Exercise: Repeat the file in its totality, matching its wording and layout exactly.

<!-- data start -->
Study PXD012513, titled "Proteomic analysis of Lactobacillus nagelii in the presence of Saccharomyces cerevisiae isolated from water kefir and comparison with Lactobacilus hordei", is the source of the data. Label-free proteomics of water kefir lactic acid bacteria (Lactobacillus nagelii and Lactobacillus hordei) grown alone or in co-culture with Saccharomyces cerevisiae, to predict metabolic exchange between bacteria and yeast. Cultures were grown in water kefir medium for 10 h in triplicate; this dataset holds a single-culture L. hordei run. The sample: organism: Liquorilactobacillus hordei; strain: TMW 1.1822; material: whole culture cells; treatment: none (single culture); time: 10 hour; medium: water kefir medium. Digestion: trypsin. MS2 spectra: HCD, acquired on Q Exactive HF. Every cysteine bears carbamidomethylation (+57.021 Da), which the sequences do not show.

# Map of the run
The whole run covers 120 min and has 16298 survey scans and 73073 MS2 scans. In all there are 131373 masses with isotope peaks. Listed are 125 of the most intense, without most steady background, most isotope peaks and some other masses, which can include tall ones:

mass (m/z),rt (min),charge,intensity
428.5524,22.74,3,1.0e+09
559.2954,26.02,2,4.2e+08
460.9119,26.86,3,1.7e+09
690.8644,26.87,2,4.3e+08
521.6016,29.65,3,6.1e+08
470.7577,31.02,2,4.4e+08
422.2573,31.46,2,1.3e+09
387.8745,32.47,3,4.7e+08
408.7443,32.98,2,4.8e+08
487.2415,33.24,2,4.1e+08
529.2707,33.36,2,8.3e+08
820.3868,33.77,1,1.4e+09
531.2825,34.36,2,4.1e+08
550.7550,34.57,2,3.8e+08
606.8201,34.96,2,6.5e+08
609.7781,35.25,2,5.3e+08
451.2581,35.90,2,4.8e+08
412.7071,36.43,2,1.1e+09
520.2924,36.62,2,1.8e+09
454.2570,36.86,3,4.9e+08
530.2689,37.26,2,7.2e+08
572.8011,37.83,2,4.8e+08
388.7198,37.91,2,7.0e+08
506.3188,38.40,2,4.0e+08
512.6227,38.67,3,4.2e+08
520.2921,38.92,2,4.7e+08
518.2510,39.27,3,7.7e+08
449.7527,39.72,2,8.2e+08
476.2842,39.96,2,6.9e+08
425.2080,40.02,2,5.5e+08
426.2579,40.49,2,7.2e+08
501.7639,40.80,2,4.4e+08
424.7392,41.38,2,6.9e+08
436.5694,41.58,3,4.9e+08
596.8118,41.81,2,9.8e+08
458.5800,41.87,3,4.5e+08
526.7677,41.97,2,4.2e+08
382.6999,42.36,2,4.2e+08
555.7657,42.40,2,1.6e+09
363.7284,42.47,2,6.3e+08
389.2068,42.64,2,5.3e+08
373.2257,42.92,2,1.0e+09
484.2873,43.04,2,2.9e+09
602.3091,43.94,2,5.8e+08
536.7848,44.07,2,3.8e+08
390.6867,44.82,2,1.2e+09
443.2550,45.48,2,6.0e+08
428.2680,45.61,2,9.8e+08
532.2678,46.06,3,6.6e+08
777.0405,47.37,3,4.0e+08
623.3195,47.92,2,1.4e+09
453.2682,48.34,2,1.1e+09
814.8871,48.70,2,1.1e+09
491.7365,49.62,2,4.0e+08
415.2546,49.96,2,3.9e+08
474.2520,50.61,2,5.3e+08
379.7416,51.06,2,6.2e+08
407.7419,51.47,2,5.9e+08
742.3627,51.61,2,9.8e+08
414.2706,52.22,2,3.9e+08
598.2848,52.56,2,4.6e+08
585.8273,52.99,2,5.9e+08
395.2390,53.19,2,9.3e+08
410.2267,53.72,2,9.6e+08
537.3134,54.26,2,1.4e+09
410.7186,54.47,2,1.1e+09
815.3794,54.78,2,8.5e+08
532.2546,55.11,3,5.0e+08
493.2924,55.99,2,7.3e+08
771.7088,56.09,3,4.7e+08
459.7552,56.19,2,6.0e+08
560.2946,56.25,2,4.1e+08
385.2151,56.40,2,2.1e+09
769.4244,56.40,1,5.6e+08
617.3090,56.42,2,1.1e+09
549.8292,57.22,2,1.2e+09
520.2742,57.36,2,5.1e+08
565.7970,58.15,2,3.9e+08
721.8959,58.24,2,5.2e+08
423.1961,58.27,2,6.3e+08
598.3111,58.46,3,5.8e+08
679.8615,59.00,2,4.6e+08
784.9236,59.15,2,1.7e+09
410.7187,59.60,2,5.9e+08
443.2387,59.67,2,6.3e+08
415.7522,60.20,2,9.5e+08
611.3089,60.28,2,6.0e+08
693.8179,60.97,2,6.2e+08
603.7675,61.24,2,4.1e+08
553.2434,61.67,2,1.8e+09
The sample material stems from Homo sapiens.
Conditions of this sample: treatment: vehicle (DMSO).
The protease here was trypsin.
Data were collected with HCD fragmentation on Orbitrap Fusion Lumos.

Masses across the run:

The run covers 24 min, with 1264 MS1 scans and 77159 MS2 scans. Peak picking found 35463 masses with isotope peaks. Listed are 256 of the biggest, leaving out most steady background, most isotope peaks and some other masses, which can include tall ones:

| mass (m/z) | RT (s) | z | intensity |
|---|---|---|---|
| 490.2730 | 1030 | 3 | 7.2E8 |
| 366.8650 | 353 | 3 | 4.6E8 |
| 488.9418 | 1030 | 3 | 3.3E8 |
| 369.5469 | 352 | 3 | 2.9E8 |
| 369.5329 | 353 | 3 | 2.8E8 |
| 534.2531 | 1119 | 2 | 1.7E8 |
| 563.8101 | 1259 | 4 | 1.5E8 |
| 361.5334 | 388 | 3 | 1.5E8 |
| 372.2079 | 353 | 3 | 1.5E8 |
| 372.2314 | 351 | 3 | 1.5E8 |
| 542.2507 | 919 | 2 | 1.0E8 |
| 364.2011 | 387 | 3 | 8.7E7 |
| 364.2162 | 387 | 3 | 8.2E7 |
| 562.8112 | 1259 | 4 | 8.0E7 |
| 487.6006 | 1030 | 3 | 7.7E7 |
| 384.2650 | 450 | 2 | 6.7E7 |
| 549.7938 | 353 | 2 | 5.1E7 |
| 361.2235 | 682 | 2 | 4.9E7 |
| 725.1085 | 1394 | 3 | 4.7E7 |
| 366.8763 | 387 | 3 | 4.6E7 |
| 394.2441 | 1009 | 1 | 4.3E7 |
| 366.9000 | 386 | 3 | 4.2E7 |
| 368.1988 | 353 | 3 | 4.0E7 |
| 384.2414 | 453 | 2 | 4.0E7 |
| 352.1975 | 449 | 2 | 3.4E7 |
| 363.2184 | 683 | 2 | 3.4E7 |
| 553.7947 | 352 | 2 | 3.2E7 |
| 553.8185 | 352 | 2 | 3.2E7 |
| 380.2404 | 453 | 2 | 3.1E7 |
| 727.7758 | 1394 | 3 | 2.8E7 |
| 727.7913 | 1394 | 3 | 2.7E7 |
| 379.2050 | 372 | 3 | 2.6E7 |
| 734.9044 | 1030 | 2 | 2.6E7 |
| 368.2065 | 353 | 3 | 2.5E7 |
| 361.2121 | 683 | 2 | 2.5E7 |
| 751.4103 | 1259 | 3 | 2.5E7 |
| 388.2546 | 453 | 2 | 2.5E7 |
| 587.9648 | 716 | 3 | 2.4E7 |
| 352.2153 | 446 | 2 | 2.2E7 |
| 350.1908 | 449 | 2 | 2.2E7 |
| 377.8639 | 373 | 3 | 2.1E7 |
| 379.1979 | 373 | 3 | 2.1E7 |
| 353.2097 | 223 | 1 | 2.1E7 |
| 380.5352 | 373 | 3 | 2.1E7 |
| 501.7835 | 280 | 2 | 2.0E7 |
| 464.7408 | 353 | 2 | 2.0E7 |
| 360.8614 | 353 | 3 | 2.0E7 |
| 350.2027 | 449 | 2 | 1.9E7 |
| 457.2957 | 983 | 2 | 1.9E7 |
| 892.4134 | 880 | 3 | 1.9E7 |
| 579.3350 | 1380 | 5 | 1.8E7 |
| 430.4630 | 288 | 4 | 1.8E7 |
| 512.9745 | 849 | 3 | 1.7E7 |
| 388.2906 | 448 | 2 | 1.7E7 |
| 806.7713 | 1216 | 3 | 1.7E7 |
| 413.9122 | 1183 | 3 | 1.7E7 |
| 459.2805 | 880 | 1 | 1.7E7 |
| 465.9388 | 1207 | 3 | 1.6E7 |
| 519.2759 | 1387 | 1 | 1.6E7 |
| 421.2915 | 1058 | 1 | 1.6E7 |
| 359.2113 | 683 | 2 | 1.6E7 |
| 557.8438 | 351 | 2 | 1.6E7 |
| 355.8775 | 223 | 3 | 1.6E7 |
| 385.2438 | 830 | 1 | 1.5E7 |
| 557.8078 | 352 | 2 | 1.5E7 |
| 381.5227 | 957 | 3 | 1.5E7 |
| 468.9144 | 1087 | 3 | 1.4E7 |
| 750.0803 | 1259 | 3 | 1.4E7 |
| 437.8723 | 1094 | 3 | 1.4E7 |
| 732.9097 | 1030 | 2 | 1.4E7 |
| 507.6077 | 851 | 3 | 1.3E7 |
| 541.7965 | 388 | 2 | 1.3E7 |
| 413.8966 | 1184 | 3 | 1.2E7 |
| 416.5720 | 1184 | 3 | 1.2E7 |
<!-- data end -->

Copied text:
Study PXD012513, titled "Proteomic analysis of Lactobacillus nagelii in the presence of Saccharomyces cerevisiae isolated from water kefir and comparison with Lactobacilus hordei", is the source of the data. Label-free proteomics of water kefir lactic acid bacteria (Lactobacillus nagelii and Lactobacillus hordei) grown alone or in co-culture with Saccharomyces cerevisiae, to predict metabolic exchange between bacteria and yeast. Cultures were grown in water kefir medium for 10 h in triplicate; this dataset holds a single-culture L. hordei run. The sample: organism: Liquorilactobacillus hordei; strain: TMW 1.1822; material: whole culture cells; treatment: none (single culture); time: 10 hour; medium: water kefir medium. Digestion: trypsin. MS2 spectra: HCD, acquired on Q Exactive HF. Every cysteine bears carbamidomethylation (+57.021 Da), which the sequences do not show.

# Map of the run
The whole run covers 120 min and has 16298 survey scans and 73073 MS2 scans. In all there are 131373 masses with isotope peaks. Listed are 125 of the most intense, without most steady background, most isotope peaks and some other masses, which can include tall ones:

mass (m/z),rt (min),charge,intensity
428.5524,22.74,3,1.0e+09
559.2954,26.02,2,4.2e+08
460.9119,26.86,3,1.7e+09
690.8644,26.87,2,4.3e+08
521.6016,29.65,3,6.1e+08
470.7577,31.02,2,4.4e+08
422.2573,31.46,2,1.3e+09
387.8745,32.47,3,4.7e+08
408.7443,32.98,2,4.8e+08
487.2415,33.24,2,4.1e+08
529.2707,33.36,2,8.3e+08
820.3868,33.77,1,1.4e+09
531.2825,34.36,2,4.1e+08
550.7550,34.57,2,3.8e+08
606.8201,34.96,2,6.5e+08
609.7781,35.25,2,5.3e+08
451.2581,35.90,2,4.8e+08
412.7071,36.43,2,1.1e+09
520.2924,36.62,2,1.8e+09
454.2570,36.86,3,4.9e+08
530.2689,37.26,2,7.2e+08
572.8011,37.83,2,4.8e+08
388.7198,37.91,2,7.0e+08
506.3188,38.40,2,4.0e+08
512.6227,38.67,3,4.2e+08
520.2921,38.92,2,4.7e+08
518.2510,39.27,3,7.7e+08
449.7527,39.72,2,8.2e+08
476.2842,39.96,2,6.9e+08
425.2080,40.02,2,5.5e+08
426.2579,40.49,2,7.2e+08
501.7639,40.80,2,4.4e+08
424.7392,41.38,2,6.9e+08
436.5694,41.58,3,4.9e+08
596.8118,41.81,2,9.8e+08
458.5800,41.87,3,4.5e+08
526.7677,41.97,2,4.2e+08
382.6999,42.36,2,4.2e+08
555.7657,42.40,2,1.6e+09
363.7284,42.47,2,6.3e+08
389.2068,42.64,2,5.3e+08
373.2257,42.92,2,1.0e+09
484.2873,43.04,2,2.9e+09
602.3091,43.94,2,5.8e+08
536.7848,44.07,2,3.8e+08
390.6867,44.82,2,1.2e+09
443.2550,45.48,2,6.0e+08
428.2680,45.61,2,9.8e+08
532.2678,46.06,3,6.6e+08
777.0405,47.37,3,4.0e+08
623.3195,47.92,2,1.4e+09
453.2682,48.34,2,1.1e+09
814.8871,48.70,2,1.1e+09
491.7365,49.62,2,4.0e+08
415.2546,49.96,2,3.9e+08
474.2520,50.61,2,5.3e+08
379.7416,51.06,2,6.2e+08
407.7419,51.47,2,5.9e+08
742.3627,51.61,2,9.8e+08
414.2706,52.22,2,3.9e+08
598.2848,52.56,2,4.6e+08
585.8273,52.99,2,5.9e+08
395.2390,53.19,2,9.3e+08
410.2267,53.72,2,9.6e+08
537.3134,54.26,2,1.4e+09
410.7186,54.47,2,1.1e+09
815.3794,54.78,2,8.5e+08
532.2546,55.11,3,5.0e+08
493.2924,55.99,2,7.3e+08
771.7088,56.09,3,4.7e+08
459.7552,56.19,2,6.0e+08
560.2946,56.25,2,4.1e+08
385.2151,56.40,2,2.1e+09
769.4244,56.40,1,5.6e+08
617.3090,56.42,2,1.1e+09
549.8292,57.22,2,1.2e+09
520.2742,57.36,2,5.1e+08
565.7970,58.15,2,3.9e+08
721.8959,58.24,2,5.2e+08
423.1961,58.27,2,6.3e+08
598.3111,58.46,3,5.8e+08
679.8615,59.00,2,4.6e+08
784.9236,59.15,2,1.7e+09
410.7187,59.60,2,5.9e+08
443.2387,59.67,2,6.3e+08
415.7522,60.20,2,9.5e+08
611.3089,60.28,2,6.0e+08
693.8179,60.97,2,6.2e+08
603.7675,61.24,2,4.1e+08
553.2434,61.67,2,1.8e+09
The sample material stems from Homo sapiens.
Conditions of this sample: treatment: vehicle (DMSO).
The protease here was trypsin.
Data were collected with HCD fragmentation on Orbitrap Fusion Lumos.

Masses across the run:

The run covers 24 min, with 1264 MS1 scans and 77159 MS2 scans. Peak picking found 35463 masses with isotope peaks. Listed are 256 of the biggest, leaving out most steady background, most isotope peaks and some other masses, which can include tall ones:

| mass (m/z) | RT (s) | z | intensity |
|---|---|---|---|
| 490.2730 | 1030 | 3 | 7.2E8 |
| 366.8650 | 353 | 3 | 4.6E8 |
| 488.9418 | 1030 | 3 | 3.3E8 |
| 369.5469 | 352 | 3 | 2.9E8 |
| 369.5329 | 353 | 3 | 2.8E8 |
| 534.2531 | 1119 | 2 | 1.7E8 |
| 563.8101 | 1259 | 4 | 1.5E8 |
| 361.5334 | 388 | 3 | 1.5E8 |
| 372.2079 | 353 | 3 | 1.5E8 |
| 372.2314 | 351 | 3 | 1.5E8 |
| 542.2507 | 919 | 2 | 1.0E8 |
| 364.2011 | 387 | 3 | 8.7E7 |
| 364.2162 | 387 | 3 | 8.2E7 |
| 562.8112 | 1259 | 4 | 8.0E7 |
| 487.6006 | 1030 | 3 | 7.7E7 |
| 384.2650 | 450 | 2 | 6.7E7 |
| 549.7938 | 353 | 2 | 5.1E7 |
| 361.2235 | 682 | 2 | 4.9E7 |
| 725.1085 | 1394 | 3 | 4.7E7 |
| 366.8763 | 387 | 3 | 4.6E7 |
| 394.2441 | 1009 | 1 | 4.3E7 |
| 366.9000 | 386 | 3 | 4.2E7 |
| 368.1988 | 353 | 3 | 4.0E7 |
| 384.2414 | 453 | 2 | 4.0E7 |
| 352.1975 | 449 | 2 | 3.4E7 |
| 363.2184 | 683 | 2 | 3.4E7 |
| 553.7947 | 352 | 2 | 3.2E7 |
| 553.8185 | 352 | 2 | 3.2E7 |
| 380.2404 | 453 | 2 | 3.1E7 |
| 727.7758 | 1394 | 3 | 2.8E7 |
| 727.7913 | 1394 | 3 | 2.7E7 |
| 379.2050 | 372 | 3 | 2.6E7 |
| 734.9044 | 1030 | 2 | 2.6E7 |
| 368.2065 | 353 | 3 | 2.5E7 |
| 361.2121 | 683 | 2 | 2.5E7 |
| 751.4103 | 1259 | 3 | 2.5E7 |
| 388.2546 | 453 | 2 | 2.5E7 |
| 587.9648 | 716 | 3 | 2.4E7 |
| 352.2153 | 446 | 2 | 2.2E7 |
| 350.1908 | 449 | 2 | 2.2E7 |
| 377.8639 | 373 | 3 | 2.1E7 |
| 379.1979 | 373 | 3 | 2.1E7 |
| 353.2097 | 223 | 1 | 2.1E7 |
| 380.5352 | 373 | 3 | 2.1E7 |
| 501.7835 | 280 | 2 | 2.0E7 |
| 464.7408 | 353 | 2 | 2.0E7 |
| 360.8614 | 353 | 3 | 2.0E7 |
| 350.2027 | 449 | 2 | 1.9E7 |
| 457.2957 | 983 | 2 | 1.9E7 |
| 892.4134 | 880 | 3 | 1.9E7 |
| 579.3350 | 1380 | 5 | 1.8E7 |
| 430.4630 | 288 | 4 | 1.8E7 |
| 512.9745 | 849 | 3 | 1.7E7 |
| 388.2906 | 448 | 2 | 1.7E7 |
| 806.7713 | 1216 | 3 | 1.7E7 |
| 413.9122 | 1183 | 3 | 1.7E7 |
| 459.2805 | 880 | 1 | 1.7E7 |
| 465.9388 | 1207 | 3 | 1.6E7 |
| 519.2759 | 1387 | 1 | 1.6E7 |
| 421.2915 | 1058 | 1 | 1.6E7 |
| 359.2113 | 683 | 2 | 1.6E7 |
| 557.8438 | 351 | 2 | 1.6E7 |
| 355.8775 | 223 | 3 | 1.6E7 |
| 385.2438 | 830 | 1 | 1.5E7 |
| 557.8078 | 352 | 2 | 1.5E7 |
| 381.5227 | 957 | 3 | 1.5E7 |
| 468.9144 | 1087 | 3 | 1.4E7 |
| 750.0803 | 1259 | 3 | 1.4E7 |
| 437.8723 | 1094 | 3 | 1.4E7 |
| 732.9097 | 1030 | 2 | 1.4E7 |
| 507.6077 | 851 | 3 | 1.3E7 |
| 541.7965 | 388 | 2 | 1.3E7 |
| 413.8966 | 1184 | 3 | 1.2E7 |
| 416.5720 | 1184 | 3 | 1.2E7 |